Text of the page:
Yesterday, in revisiting May’s Almost Mock Draft, we took a look at the pitcher that many expected to go first overall, A.J. Puk. Puk of course slipped to No. 6 .
The debate about the top high school arm in the draft seemed to come down to Jason Groome or Riley Pint, and all eyes were on which one would go first.
The Atlanta Braves thought otherwise.
Almost Mock Draft: No. 10 — Chicago White Sox | Actual MLB Draft: No. 3 Atlanta Braves
If there was one thing that was certain, it was that the Atlanta Braves were taking a pitcher at No. 3 in this year’s MLB Draft. That’s what the Braves do, isn’t it? They trade for young arms during the season and then they target high school’s finest in the MLB Draft. While many suspected Groome would be Atlanta-bound after the Phillies snagged Mickey Moniak, they instead chose the 6-foot-3, 175 pound right-hander out of upstate New York.
It made sense. The Braves had a Lottery A-round pick as well as an early pick in the second round. Passing on Groome or Puk, who would command the top projected slot bonus for their selection, the Braves went with Anderson — who was MLB’s 13th-ranked prospect and a projected top ten draft pick as it was — and locked him up below cost. Anderson signed for $4 million, which was well below the estimated $6,510,800 slot value. In turn, they bulked up their young arsenal by taking Joey Wentz and Kyle Muller, two more high school pitchers that many viewed as late-first-round talent.
Anderson was part of the pitching staff of the Team USA U18 squad that won gold last summer. He worked primarily out of the bullpen, racking up a save along the way. Despite an oblique injury that sidelined him for much of his senior season, Anderson would have Vanderbilt come calling.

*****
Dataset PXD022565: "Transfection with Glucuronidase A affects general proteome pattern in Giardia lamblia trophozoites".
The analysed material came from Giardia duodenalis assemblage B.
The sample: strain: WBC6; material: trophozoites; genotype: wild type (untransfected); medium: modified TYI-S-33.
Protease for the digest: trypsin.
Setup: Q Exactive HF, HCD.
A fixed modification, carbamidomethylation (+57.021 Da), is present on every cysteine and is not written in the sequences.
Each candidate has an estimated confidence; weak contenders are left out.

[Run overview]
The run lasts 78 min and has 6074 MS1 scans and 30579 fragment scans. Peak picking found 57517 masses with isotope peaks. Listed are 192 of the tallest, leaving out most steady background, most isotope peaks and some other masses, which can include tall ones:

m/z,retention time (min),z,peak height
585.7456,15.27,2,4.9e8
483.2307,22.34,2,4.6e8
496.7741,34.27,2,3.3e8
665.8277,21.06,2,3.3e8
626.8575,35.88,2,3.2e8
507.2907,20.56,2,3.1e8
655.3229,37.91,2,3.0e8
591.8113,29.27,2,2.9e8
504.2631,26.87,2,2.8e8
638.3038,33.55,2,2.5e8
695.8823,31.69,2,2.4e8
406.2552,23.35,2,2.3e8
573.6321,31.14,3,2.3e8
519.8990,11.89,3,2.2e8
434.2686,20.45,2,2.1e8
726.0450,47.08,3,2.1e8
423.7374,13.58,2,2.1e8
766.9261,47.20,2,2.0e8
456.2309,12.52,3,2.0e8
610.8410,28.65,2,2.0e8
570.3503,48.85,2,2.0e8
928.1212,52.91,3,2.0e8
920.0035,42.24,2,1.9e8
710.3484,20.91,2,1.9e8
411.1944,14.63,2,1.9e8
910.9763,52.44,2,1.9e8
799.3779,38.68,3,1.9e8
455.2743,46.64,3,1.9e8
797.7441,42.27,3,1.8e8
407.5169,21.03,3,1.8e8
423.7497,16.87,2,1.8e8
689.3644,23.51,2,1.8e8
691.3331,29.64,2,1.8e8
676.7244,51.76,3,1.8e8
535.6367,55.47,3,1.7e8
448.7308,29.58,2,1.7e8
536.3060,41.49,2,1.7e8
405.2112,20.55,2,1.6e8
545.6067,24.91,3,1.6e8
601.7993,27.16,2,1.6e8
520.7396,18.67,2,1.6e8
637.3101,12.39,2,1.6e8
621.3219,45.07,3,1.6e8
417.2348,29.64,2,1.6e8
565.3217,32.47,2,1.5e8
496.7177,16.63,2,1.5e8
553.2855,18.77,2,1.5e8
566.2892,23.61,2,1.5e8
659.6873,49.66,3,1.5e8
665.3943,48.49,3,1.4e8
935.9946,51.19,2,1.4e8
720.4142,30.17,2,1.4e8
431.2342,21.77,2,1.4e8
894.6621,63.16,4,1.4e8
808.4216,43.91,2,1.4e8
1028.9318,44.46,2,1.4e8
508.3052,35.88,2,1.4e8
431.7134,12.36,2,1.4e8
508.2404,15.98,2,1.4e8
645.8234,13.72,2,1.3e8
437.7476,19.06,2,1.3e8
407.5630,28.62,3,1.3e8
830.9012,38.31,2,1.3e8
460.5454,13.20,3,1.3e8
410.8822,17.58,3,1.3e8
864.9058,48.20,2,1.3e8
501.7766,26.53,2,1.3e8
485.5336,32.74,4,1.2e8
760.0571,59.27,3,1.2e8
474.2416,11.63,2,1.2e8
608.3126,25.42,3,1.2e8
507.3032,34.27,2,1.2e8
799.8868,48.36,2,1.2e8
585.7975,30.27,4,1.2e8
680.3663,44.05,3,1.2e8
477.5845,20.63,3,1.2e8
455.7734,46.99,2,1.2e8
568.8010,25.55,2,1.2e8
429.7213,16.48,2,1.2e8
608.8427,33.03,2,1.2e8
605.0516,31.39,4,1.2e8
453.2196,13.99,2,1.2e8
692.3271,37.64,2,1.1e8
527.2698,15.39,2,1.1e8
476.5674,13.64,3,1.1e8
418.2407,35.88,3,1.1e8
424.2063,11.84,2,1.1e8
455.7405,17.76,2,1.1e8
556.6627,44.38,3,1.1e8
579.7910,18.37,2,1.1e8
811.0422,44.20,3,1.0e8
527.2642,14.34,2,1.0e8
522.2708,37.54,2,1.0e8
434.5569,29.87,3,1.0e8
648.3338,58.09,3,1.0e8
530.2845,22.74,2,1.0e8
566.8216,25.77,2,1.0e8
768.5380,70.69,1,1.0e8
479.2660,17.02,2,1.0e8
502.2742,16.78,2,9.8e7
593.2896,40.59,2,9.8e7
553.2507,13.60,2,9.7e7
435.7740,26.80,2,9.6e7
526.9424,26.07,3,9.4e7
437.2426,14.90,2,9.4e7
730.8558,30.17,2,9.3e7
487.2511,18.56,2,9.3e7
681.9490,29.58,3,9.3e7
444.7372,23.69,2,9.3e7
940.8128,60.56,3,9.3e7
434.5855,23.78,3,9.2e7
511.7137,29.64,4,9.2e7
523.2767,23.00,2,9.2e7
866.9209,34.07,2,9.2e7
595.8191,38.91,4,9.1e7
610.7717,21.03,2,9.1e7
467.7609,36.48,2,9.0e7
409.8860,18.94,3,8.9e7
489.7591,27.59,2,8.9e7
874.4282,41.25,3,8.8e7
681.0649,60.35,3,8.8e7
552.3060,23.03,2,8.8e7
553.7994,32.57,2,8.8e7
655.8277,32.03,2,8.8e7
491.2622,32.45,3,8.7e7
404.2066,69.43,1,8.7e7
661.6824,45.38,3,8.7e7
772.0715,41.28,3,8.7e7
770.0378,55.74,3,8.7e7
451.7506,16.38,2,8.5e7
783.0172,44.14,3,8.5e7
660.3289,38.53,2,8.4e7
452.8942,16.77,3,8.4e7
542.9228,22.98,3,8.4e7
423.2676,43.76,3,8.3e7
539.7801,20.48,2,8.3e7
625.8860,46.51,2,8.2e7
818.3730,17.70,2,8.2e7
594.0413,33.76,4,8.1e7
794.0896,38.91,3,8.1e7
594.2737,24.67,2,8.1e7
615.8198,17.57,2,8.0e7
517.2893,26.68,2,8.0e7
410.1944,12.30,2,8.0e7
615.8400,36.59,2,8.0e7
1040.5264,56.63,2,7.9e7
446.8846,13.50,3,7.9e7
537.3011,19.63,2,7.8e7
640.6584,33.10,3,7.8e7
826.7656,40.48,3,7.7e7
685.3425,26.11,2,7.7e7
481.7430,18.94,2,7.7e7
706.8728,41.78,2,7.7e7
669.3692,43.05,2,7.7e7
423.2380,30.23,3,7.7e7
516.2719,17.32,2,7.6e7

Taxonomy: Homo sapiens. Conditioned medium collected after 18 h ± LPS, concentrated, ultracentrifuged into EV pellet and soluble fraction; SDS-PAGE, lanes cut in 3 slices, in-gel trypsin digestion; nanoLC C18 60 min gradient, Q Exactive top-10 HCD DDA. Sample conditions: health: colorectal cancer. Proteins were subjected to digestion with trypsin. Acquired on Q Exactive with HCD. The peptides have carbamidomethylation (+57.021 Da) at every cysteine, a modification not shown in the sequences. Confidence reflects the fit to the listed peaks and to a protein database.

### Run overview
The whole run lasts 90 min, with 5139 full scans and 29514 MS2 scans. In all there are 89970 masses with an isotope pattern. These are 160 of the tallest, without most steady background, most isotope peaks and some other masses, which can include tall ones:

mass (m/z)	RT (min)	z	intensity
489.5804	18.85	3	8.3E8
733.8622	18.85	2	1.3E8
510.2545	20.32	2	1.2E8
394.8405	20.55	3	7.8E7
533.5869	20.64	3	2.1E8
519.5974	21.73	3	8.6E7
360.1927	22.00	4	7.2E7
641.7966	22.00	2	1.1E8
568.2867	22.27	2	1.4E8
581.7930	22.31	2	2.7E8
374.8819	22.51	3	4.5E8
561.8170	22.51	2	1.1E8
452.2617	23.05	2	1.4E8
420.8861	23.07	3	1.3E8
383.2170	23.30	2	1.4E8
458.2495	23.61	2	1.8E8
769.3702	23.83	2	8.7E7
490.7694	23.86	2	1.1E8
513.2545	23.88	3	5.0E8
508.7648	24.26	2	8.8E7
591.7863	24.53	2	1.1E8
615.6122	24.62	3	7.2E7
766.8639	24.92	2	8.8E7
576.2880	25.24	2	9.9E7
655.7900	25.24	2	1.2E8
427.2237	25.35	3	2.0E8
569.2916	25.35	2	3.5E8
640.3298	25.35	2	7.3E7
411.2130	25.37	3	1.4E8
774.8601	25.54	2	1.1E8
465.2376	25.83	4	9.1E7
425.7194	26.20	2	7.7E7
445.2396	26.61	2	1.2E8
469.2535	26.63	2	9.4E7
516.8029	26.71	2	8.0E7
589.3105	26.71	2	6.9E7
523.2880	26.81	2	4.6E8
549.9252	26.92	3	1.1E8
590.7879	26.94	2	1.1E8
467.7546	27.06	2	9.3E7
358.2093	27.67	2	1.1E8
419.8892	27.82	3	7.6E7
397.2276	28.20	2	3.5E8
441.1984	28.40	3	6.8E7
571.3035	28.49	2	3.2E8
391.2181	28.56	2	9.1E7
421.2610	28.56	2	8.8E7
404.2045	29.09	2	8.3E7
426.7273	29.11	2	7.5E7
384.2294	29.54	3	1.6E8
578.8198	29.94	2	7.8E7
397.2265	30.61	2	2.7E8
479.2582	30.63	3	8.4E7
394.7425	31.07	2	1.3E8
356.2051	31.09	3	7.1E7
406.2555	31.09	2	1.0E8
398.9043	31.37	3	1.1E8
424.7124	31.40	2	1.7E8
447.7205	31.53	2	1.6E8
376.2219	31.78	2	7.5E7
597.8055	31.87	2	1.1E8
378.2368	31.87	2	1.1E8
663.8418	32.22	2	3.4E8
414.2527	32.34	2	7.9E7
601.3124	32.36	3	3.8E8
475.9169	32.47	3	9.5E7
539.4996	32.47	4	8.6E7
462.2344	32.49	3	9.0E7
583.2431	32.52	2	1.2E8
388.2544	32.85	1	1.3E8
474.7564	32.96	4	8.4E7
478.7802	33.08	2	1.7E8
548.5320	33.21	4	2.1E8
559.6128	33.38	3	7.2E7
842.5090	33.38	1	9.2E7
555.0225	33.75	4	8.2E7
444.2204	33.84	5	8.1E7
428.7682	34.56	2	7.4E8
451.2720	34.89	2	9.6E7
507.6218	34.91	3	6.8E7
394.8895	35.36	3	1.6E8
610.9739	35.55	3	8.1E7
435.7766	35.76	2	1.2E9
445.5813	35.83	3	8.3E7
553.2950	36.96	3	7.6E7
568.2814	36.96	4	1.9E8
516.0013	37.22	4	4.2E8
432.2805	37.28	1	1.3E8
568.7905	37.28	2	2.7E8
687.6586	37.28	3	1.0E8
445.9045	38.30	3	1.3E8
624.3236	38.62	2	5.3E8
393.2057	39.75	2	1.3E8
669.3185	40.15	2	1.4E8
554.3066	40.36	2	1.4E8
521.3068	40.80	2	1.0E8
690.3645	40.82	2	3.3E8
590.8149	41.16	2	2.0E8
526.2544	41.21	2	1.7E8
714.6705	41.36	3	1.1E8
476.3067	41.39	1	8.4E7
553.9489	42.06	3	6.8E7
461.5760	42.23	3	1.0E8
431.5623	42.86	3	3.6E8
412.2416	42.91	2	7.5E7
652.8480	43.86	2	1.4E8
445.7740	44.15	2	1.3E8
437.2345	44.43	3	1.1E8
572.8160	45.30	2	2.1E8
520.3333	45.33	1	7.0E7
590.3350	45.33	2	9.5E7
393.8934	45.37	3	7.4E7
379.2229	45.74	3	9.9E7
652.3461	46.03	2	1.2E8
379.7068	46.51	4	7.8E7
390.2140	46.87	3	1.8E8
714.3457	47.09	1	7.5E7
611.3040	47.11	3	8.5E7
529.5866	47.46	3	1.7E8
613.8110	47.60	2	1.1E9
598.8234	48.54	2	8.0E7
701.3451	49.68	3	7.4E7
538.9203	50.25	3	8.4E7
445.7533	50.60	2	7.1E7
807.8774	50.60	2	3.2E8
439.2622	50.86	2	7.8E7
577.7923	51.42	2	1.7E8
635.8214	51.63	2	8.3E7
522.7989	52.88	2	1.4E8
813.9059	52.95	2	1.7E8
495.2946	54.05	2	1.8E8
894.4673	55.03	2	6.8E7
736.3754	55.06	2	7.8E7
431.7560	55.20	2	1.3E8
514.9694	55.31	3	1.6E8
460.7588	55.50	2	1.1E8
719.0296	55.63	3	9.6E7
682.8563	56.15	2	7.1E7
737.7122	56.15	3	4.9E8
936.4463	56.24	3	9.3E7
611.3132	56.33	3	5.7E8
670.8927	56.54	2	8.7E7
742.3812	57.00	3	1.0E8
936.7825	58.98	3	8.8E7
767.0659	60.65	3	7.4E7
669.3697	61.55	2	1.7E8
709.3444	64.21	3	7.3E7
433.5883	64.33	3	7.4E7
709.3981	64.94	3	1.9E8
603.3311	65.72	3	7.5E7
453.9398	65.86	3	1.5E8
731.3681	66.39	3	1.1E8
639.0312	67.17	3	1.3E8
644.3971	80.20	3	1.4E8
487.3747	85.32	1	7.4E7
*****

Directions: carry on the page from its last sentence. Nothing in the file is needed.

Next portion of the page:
The Braves offered enough to keep the young righty away from the Commodores and he has looked sharp for them since. That doesn’t mean he has been perfect, but the 18-year-old has shown early signs of exciting stuff and the mental makeup to improve as he climbs the minor league rungs.
Anderson headed to the Gulf Coast League and made his professional debut on July 13 after signing the aforementioned deal on June 25. It went very well, to say the least. Anderson started the game and went three innings. He struck out two while walking none, allowing just three hits and stranding all of his runners, not allowing a single run. He induced more ground balls (four) than fly balls (two) and looked like the real deal right off the bat.
Anderson made four more successful starts in the GCL, going as deep as five innings in a start. His last two starts went so well — hurling a combined seven shutout innings while striking out 10 and walking none — that the Braves promoted the teenager to the Appy League on August 10.
His first start for Danville saw him allow the first earned run of his young professional career, but he still did well against advanced competition. He went 3.2 innings, striking out and walking two apiece. As Baseball America’s Kyle Glaser— who was on hand for his Rookie League debut — reported, his pitches looked good, but his command and velocity wavered as he advanced through his 65-pitch limit. His fastball, normally in the mid-90s hitting as high as 96, fell to the low-90s as his outing progressed and his curveball — which was a question mark heading into the draft as to whether he can separate it from the slurvy, slider-esque tendencies it had in high school — lost its command, landing in the dirt several times.
For more on Anderson’s start to his career, head on over to Today’s Knuckleball for my full feature by clicking on the link below: